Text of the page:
Communist Manifesto

Section IV. Position of the Communists in Relation to the Various Existing Opposition Parties

Section II has made clear the relations of the Communists to the existing working-class parties, such as the Chartists in England and the Agrarian Reformers in America. 1 

The Communists fight for the attainment of the immediate aims, for the enforcement of the momentary interests of the working class; but in the movement of the present, they also represent and take care of 2  the future of that movement. In France the Communists ally themselves with the Social-Democrats, against the conservative and radical bourgeoisie, reserving, however, the right to take up a critical position in regard to phrases and illusions traditionally handed down from the great Revolution.

In Switzerland they support the Radicals, without losing sight of the fact that this party consists of antagonistic elements, partly of Democratic Socialists, in the French sense, partly of radical bourgeois.

In Poland they support the party that insists on an agrarian revolution as the prime condition for national emancipation, that party which fomented the insurrection of Cracow in 1846. 3 

In Germany they fight with the bourgeoisie whenever it acts in a revolutionary way, against the absolute monarchy, the feudal squirearchy, and the petty bourgeoisie. 4 

But they never cease, for a single instant, to instil into the working class the clearest possible recognition of the hostile antagonism between bourgeoisie and proletariat, in order that the German workers may straightway use, as so many weapons against the bourgeoisie, the social and political conditions that the bourgeoisie must necessarily introduce along with its supremacy, and in order that, after the fall of the reactionary classes in Germany, the fight against the bourgeoisie itself may immediately begin.

The Communists turn their attention chiefly to Germany, because that country is on the eve of a bourgeois revolution that is bound to be carried out under more advanced conditions of European civilisation, and with a much more developed proletariat, than that of England was in the seventeenth, and of France in the eighteenth century, and because the bourgeois revolution in Germany will be but the prelude to an immediately following proletarian revolution.

In short, the Communists everywhere support every revolutionary movement against the existing social and political order of things.

In all these movements they bring to the front, as the leading question in each, the property question, no matter what its degree of development at the time.

Finally, they labour everywhere for the union and agreement of the democratic parties of all countries.

The Communists disdain to conceal their views and aims. They openly declare that their ends can he attained only by the forcible overthrow of all existing social conditions. Let the ruling classes tremble at a Communistic revolution. The proletarians have nothing to lose but their chains. They have a world to win.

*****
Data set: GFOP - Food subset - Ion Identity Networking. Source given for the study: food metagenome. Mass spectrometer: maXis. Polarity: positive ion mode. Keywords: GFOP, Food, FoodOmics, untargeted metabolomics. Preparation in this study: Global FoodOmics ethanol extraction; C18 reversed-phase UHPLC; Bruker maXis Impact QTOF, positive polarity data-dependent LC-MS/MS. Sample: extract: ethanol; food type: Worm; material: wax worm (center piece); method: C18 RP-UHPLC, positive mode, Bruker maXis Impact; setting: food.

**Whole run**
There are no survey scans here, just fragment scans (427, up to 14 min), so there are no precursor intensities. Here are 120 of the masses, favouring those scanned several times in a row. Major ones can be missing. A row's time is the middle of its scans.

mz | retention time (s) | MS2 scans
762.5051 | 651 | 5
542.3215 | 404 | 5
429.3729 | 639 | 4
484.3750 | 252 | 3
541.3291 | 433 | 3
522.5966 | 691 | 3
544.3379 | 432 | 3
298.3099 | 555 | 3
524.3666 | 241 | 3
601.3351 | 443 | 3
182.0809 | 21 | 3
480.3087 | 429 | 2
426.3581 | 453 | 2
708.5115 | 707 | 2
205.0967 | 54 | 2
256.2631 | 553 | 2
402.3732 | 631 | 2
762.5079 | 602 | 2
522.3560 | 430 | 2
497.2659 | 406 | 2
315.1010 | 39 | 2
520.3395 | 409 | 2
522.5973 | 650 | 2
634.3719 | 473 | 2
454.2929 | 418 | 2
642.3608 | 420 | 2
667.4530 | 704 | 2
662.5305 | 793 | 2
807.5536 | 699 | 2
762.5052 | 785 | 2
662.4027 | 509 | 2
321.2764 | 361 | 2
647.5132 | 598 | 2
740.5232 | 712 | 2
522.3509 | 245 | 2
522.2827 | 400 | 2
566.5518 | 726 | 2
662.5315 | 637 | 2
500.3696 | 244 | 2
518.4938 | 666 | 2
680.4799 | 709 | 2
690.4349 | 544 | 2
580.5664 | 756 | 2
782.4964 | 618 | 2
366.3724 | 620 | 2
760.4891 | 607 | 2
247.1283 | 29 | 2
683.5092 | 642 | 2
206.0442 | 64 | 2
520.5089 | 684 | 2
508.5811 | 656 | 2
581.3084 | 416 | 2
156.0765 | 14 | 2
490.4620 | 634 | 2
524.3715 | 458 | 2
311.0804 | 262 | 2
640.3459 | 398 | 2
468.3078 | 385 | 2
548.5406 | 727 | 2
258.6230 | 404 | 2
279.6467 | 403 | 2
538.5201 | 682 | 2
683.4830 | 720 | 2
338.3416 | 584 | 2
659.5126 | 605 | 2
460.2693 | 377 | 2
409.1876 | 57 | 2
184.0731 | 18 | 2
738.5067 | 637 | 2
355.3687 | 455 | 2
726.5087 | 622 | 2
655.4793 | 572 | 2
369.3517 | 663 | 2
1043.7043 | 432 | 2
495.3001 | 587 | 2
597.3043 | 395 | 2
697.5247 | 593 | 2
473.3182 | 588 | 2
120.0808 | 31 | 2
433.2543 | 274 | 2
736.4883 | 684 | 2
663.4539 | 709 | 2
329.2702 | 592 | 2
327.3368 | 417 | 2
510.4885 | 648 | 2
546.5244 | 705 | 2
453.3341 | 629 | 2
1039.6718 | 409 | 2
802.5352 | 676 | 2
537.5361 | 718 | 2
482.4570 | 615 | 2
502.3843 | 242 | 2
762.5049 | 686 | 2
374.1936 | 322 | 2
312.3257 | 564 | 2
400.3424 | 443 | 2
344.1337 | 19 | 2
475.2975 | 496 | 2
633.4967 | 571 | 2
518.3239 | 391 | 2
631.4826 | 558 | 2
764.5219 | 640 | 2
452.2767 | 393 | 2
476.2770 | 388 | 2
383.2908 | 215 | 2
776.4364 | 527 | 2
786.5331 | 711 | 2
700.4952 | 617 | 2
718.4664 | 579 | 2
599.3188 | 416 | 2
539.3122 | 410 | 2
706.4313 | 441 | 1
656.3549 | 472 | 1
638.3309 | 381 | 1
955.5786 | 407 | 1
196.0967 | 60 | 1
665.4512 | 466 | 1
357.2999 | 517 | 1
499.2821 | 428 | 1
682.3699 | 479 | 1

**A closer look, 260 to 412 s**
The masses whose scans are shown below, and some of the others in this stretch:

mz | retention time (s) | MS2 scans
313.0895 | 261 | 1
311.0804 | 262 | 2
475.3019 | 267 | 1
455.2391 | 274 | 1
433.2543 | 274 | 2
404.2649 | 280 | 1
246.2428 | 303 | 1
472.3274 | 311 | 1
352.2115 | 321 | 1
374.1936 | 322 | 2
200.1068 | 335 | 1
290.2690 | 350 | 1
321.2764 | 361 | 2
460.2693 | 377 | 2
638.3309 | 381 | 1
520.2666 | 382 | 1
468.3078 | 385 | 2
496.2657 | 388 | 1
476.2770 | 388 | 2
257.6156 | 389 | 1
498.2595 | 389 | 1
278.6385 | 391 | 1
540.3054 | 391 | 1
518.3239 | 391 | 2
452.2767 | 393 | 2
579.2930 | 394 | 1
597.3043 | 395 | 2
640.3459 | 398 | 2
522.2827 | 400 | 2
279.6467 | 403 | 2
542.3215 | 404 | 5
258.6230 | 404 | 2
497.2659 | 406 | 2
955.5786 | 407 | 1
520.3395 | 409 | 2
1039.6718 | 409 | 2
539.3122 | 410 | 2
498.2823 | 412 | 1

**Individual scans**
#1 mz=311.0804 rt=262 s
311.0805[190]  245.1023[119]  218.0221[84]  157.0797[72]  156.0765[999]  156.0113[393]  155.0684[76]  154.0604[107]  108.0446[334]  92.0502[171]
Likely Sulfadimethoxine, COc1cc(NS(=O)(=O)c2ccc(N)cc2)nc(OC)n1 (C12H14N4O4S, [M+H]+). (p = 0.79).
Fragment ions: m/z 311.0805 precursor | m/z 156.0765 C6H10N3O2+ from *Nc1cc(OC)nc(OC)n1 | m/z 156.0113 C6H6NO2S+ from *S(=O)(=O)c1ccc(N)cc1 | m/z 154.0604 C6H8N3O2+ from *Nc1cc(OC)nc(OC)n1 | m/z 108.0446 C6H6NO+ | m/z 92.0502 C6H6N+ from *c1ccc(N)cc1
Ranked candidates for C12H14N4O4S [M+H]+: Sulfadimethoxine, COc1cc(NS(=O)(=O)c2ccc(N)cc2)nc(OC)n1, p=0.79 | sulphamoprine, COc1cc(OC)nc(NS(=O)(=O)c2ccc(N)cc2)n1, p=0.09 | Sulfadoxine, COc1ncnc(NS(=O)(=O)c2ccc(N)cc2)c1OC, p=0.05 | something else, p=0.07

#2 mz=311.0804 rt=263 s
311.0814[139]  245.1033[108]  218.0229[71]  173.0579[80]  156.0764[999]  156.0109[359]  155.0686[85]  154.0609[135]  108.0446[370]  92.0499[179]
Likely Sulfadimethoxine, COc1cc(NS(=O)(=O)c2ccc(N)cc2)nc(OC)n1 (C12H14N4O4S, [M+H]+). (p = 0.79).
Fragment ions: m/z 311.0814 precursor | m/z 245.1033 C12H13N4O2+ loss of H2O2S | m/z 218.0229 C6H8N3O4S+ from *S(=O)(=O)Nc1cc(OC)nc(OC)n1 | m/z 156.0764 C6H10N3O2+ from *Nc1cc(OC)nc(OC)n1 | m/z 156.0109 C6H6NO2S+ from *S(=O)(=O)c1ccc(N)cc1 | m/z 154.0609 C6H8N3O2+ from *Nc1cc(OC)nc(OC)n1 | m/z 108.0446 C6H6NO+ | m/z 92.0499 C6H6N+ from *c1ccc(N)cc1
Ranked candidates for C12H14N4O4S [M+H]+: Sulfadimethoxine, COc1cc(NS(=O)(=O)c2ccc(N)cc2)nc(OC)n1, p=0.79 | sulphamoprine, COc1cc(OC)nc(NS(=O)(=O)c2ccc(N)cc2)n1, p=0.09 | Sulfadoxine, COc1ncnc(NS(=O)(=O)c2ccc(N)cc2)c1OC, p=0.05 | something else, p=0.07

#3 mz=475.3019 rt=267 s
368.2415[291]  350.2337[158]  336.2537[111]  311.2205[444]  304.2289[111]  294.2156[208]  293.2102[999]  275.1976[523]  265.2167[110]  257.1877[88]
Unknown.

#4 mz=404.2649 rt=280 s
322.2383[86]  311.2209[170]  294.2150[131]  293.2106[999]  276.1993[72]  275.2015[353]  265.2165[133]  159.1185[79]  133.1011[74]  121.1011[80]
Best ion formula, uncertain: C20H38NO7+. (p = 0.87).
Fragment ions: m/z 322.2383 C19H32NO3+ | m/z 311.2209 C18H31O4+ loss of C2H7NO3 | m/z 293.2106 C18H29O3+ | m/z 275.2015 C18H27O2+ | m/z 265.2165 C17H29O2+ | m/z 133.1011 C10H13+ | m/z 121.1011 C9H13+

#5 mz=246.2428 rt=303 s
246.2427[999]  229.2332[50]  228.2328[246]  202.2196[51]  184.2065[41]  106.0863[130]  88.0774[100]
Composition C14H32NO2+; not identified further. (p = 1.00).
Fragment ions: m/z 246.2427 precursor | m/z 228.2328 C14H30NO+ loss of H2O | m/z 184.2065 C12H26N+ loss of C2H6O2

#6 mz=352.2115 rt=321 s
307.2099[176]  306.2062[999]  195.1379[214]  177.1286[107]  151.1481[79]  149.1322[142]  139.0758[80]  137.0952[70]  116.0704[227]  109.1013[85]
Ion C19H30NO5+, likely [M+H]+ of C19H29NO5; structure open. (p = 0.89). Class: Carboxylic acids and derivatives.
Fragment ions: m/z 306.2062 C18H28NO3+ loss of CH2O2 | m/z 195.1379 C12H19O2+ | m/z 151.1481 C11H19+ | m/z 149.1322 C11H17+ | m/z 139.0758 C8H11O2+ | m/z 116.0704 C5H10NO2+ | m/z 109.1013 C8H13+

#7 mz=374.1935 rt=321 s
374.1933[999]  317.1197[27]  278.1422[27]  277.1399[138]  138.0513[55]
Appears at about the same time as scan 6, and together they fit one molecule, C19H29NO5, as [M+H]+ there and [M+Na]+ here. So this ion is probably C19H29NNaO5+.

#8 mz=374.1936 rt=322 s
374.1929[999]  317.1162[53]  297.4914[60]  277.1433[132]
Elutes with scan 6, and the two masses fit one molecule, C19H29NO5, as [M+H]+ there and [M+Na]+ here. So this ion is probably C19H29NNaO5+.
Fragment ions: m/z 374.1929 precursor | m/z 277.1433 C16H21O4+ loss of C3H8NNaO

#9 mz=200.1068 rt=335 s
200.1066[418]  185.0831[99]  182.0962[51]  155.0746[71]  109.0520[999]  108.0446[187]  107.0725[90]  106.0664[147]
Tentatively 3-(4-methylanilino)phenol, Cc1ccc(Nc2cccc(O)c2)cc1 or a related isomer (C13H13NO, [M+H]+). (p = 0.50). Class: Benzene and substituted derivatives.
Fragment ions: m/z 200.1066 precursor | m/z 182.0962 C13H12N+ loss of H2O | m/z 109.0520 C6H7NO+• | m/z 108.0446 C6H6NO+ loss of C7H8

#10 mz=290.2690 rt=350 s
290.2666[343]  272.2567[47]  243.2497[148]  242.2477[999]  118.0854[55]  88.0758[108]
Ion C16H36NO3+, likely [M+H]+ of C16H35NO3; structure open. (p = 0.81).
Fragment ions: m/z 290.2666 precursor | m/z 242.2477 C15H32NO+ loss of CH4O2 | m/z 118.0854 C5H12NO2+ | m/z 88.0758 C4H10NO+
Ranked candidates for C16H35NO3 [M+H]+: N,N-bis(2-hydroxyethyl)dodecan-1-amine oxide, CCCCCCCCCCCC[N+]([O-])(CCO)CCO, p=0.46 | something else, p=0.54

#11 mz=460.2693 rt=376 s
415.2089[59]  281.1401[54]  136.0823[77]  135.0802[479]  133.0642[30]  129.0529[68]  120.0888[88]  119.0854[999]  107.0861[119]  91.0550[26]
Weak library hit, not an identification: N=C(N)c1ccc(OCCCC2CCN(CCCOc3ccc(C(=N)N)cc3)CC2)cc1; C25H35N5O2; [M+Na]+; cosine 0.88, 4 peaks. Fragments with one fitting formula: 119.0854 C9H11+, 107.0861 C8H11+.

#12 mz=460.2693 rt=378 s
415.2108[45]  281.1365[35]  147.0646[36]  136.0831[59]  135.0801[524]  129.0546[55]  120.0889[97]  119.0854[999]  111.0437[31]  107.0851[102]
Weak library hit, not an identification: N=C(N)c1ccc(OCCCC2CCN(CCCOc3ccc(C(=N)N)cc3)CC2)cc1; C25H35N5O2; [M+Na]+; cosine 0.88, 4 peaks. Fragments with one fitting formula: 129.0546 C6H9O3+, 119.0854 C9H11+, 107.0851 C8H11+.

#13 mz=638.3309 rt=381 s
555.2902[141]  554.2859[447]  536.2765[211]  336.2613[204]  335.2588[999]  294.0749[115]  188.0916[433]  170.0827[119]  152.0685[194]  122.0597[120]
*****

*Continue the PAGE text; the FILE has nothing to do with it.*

Return to the main page of the Manifesto or go on to the Editor's Introduction to the 1976 edition.

Footnote provided by Engels

Social Democrats
The party then represented in Parliament by Ledru-Rollin, in literature by Louis Blanc, in the daily press by the Réorme. The name of Social-Democracy signified, with these its inventors, a section of the Democratic or Republican party more or less tinged with Socialism. [Note by Engels to the English edition of 1888.]

The party in France which at that time called itself Socialist-Democratic was represented in political life by Ledru-Rollin and in literature by Louis Blanc; thus it differed immeasurably from present-day German Social-Democracy. [Note by Engels to the German edition of 1890.] [return]

Notes by the editor of the 1976 edition

  1. [Refers to note 38:] Young America - an organization of American craftsmen and workers; it formed the nucleus of the mass National Reform Association founded in 1845. In the second half of the 1840s the Association agitated for land reform, proclaiming as its aim free allotment of a plot of 160 acres to every working man; it came out against slave-owning planters and land profiteers. It also put forward demands for a ten-hour working day, abolition of slavery, of the standing army, etc. Many German emigrant craftsmen, including members of the League of the Just, took part in the movement headed by the National Reform Association. By 1846 the movement among the German workers began to subside. One of the reasons for this was the activity of Kriege's group whose "true socialism" diverted the German emigrants from the struggle for democratic aims. [return]
  2. The words "and take care of" were added in the English edition of 1888. [return]
  3. [Refers to note 55:] The reference is to the national liberation uprising in the Cracow republic which by the decision of the Congress of Vienna was controlled jointly by Austria, Russia and Prussia - who had partitioned Poland at the end of the eighteenth century. The seizure of power in Cracow by the insurgents on February 22, 1846 and the establishment of a National Governent of the Polish republic, which issued a manifesto abolishing feudal services, were part of the plan for a general uprising in the Polish lands whose main inspirers were the revolutionary democrats (Dembowski and others). In March the Cracow uprising, lacking active support in other parts of Poland, was crushed by the forces of Austria and tsarist Russia; in November 1846, Austria, Prussia and Russia signed a treaty incorporating the "free town of Cracow" into the Austrian Empire. [return]
  4. In the German editions the end of this sentence reads: "against the absolute monarchy, the feudal landowners and philistinism [Kleinbürgerei]." [return]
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